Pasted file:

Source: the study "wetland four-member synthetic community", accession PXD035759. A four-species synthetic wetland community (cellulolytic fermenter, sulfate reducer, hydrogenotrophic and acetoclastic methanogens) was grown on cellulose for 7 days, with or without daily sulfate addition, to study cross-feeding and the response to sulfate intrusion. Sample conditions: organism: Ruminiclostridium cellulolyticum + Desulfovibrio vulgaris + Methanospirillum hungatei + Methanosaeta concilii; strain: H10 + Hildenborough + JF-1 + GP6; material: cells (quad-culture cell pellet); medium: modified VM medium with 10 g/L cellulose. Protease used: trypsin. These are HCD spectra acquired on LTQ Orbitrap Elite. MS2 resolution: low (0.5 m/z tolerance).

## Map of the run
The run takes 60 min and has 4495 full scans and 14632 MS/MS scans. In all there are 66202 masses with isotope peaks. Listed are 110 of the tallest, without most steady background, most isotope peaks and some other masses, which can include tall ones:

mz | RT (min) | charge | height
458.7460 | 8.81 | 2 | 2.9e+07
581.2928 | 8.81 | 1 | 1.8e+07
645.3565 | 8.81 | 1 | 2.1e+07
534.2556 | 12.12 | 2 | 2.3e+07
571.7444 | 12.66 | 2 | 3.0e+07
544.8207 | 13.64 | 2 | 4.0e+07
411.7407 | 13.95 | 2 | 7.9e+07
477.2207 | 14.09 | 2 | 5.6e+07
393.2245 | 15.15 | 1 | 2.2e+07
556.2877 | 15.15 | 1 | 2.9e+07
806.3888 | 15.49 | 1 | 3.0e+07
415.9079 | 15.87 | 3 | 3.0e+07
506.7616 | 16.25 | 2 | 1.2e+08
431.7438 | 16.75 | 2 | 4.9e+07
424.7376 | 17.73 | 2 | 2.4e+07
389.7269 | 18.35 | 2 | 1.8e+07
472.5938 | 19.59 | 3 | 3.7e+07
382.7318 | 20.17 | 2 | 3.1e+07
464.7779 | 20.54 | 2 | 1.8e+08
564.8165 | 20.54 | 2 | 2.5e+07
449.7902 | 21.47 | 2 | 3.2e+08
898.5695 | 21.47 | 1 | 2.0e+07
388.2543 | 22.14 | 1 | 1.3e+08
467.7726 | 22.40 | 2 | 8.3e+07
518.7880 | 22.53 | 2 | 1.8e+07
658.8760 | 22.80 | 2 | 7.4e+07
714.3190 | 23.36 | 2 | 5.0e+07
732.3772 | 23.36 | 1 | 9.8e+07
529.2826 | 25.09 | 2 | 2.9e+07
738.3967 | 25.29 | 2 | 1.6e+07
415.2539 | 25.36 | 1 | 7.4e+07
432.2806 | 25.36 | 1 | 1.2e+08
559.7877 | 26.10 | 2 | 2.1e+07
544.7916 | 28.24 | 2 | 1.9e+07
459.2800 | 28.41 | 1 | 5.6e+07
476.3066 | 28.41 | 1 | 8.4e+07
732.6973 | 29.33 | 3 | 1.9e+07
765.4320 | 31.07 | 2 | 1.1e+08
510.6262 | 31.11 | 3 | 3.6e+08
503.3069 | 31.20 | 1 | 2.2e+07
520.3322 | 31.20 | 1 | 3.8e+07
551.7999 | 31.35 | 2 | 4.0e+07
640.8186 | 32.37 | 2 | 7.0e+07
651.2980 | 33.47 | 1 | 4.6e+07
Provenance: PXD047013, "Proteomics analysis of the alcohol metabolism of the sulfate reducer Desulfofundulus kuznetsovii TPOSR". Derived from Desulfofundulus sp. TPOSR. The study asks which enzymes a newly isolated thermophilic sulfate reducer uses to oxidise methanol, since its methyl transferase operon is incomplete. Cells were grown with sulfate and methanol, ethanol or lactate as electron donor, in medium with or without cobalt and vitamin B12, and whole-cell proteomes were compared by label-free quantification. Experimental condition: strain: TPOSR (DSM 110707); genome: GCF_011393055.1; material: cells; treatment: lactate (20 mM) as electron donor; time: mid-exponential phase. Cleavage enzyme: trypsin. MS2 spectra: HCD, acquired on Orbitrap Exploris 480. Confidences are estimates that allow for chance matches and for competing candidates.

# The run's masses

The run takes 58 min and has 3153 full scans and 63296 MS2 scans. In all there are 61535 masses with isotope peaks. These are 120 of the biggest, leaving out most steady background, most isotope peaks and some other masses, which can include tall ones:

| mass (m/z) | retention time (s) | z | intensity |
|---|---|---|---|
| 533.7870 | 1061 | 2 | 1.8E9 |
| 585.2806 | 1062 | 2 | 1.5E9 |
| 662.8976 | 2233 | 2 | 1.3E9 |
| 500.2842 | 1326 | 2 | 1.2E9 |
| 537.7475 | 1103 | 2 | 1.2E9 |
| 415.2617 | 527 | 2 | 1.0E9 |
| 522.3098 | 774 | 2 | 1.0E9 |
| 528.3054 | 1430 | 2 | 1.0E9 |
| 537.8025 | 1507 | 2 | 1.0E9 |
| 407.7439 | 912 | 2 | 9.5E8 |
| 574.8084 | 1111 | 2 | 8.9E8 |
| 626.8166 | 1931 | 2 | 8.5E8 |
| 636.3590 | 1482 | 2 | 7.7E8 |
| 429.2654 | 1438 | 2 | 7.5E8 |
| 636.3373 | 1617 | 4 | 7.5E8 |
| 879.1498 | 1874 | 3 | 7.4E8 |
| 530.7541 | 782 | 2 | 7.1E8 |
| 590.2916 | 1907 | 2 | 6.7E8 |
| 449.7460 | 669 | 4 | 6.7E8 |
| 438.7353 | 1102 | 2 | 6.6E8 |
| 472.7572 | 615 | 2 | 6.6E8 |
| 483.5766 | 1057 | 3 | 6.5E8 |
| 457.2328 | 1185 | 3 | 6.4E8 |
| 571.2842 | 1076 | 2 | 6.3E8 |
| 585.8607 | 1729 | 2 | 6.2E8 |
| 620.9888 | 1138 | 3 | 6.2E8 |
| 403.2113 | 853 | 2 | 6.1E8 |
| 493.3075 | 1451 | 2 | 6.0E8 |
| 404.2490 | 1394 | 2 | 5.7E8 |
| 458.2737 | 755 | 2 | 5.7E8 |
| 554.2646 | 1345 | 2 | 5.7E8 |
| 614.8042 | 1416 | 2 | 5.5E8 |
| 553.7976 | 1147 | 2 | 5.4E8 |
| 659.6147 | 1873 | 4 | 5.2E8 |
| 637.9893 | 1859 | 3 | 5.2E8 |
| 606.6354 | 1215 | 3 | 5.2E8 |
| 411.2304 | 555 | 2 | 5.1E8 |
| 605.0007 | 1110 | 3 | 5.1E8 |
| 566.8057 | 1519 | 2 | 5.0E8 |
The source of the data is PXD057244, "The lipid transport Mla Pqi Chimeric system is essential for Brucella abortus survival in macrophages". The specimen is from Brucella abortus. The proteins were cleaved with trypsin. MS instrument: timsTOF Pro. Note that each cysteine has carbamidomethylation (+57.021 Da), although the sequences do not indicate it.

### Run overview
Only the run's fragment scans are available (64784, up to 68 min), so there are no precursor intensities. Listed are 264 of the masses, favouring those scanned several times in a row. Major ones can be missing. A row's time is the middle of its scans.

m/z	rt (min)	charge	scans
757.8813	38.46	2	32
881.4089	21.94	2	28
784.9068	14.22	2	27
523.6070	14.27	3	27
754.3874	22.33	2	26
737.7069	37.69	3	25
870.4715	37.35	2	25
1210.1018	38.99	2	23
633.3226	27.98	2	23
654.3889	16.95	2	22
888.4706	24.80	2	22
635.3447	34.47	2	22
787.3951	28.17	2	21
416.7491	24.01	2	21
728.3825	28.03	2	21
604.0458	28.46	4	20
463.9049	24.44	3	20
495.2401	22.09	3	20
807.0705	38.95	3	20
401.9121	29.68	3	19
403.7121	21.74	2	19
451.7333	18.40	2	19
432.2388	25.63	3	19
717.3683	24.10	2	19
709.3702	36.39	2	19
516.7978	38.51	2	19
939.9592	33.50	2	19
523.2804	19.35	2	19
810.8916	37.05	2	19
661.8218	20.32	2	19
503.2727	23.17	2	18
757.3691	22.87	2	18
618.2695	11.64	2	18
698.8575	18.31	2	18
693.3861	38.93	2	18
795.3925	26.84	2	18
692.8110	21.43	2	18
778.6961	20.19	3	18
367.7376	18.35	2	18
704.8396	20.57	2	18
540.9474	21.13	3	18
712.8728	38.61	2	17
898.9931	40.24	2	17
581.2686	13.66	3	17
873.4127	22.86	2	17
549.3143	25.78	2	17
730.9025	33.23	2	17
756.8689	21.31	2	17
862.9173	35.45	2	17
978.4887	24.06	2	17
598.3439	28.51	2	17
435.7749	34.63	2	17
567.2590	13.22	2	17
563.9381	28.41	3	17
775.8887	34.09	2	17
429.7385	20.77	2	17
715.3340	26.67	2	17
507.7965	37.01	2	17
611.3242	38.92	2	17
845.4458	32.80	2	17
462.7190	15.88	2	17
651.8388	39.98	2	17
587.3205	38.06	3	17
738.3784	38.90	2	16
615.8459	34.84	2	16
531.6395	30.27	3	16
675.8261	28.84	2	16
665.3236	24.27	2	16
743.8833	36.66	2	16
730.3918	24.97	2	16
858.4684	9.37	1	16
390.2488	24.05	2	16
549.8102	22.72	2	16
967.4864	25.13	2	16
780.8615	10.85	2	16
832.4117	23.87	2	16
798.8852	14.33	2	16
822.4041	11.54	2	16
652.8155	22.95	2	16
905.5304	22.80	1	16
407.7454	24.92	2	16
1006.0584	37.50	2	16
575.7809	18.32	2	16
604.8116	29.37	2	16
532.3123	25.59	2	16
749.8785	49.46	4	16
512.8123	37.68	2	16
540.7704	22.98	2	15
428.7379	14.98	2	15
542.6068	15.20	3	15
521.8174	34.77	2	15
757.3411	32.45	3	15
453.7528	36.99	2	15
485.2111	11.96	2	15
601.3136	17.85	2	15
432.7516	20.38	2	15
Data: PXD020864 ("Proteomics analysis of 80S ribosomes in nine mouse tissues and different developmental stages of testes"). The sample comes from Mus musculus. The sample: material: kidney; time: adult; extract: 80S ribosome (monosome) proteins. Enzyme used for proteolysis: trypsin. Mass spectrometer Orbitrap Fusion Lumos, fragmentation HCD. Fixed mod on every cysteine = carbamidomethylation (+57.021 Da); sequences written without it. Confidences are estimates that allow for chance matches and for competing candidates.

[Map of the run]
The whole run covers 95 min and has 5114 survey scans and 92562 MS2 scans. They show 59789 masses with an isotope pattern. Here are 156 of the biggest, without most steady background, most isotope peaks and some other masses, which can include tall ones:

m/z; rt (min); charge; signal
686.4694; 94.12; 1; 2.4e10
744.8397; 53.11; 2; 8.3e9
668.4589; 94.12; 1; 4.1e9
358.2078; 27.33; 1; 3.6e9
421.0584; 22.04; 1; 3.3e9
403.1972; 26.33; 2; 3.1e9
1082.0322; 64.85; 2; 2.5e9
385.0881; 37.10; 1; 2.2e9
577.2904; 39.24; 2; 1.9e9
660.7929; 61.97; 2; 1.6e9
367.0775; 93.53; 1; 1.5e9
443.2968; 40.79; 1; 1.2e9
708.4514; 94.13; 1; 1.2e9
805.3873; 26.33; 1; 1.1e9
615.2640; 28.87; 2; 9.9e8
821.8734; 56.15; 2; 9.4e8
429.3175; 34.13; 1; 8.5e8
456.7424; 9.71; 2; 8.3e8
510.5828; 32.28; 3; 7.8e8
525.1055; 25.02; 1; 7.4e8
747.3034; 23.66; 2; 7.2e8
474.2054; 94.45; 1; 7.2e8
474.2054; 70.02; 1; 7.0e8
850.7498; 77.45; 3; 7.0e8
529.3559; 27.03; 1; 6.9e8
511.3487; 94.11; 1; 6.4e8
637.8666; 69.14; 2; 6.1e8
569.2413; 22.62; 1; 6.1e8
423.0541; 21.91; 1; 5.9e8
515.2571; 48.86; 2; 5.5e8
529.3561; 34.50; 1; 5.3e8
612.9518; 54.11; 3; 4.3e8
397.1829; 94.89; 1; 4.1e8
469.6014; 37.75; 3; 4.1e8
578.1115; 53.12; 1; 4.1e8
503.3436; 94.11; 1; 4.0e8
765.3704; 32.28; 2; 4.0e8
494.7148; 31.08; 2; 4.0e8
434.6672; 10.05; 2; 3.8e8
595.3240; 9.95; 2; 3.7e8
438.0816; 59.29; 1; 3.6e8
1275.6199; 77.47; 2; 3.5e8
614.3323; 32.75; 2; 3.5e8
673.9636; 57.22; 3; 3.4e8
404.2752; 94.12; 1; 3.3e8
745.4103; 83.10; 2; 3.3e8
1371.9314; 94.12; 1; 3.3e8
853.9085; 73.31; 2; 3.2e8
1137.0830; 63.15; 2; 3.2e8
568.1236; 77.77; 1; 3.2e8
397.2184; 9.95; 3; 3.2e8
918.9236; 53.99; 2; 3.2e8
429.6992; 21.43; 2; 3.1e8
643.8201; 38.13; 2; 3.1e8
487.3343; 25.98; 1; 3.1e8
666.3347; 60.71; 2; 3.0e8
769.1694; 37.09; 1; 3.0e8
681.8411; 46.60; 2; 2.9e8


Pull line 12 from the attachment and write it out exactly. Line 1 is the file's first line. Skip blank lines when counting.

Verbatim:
477.2207 | 14.09 | 2 | 5.6e+07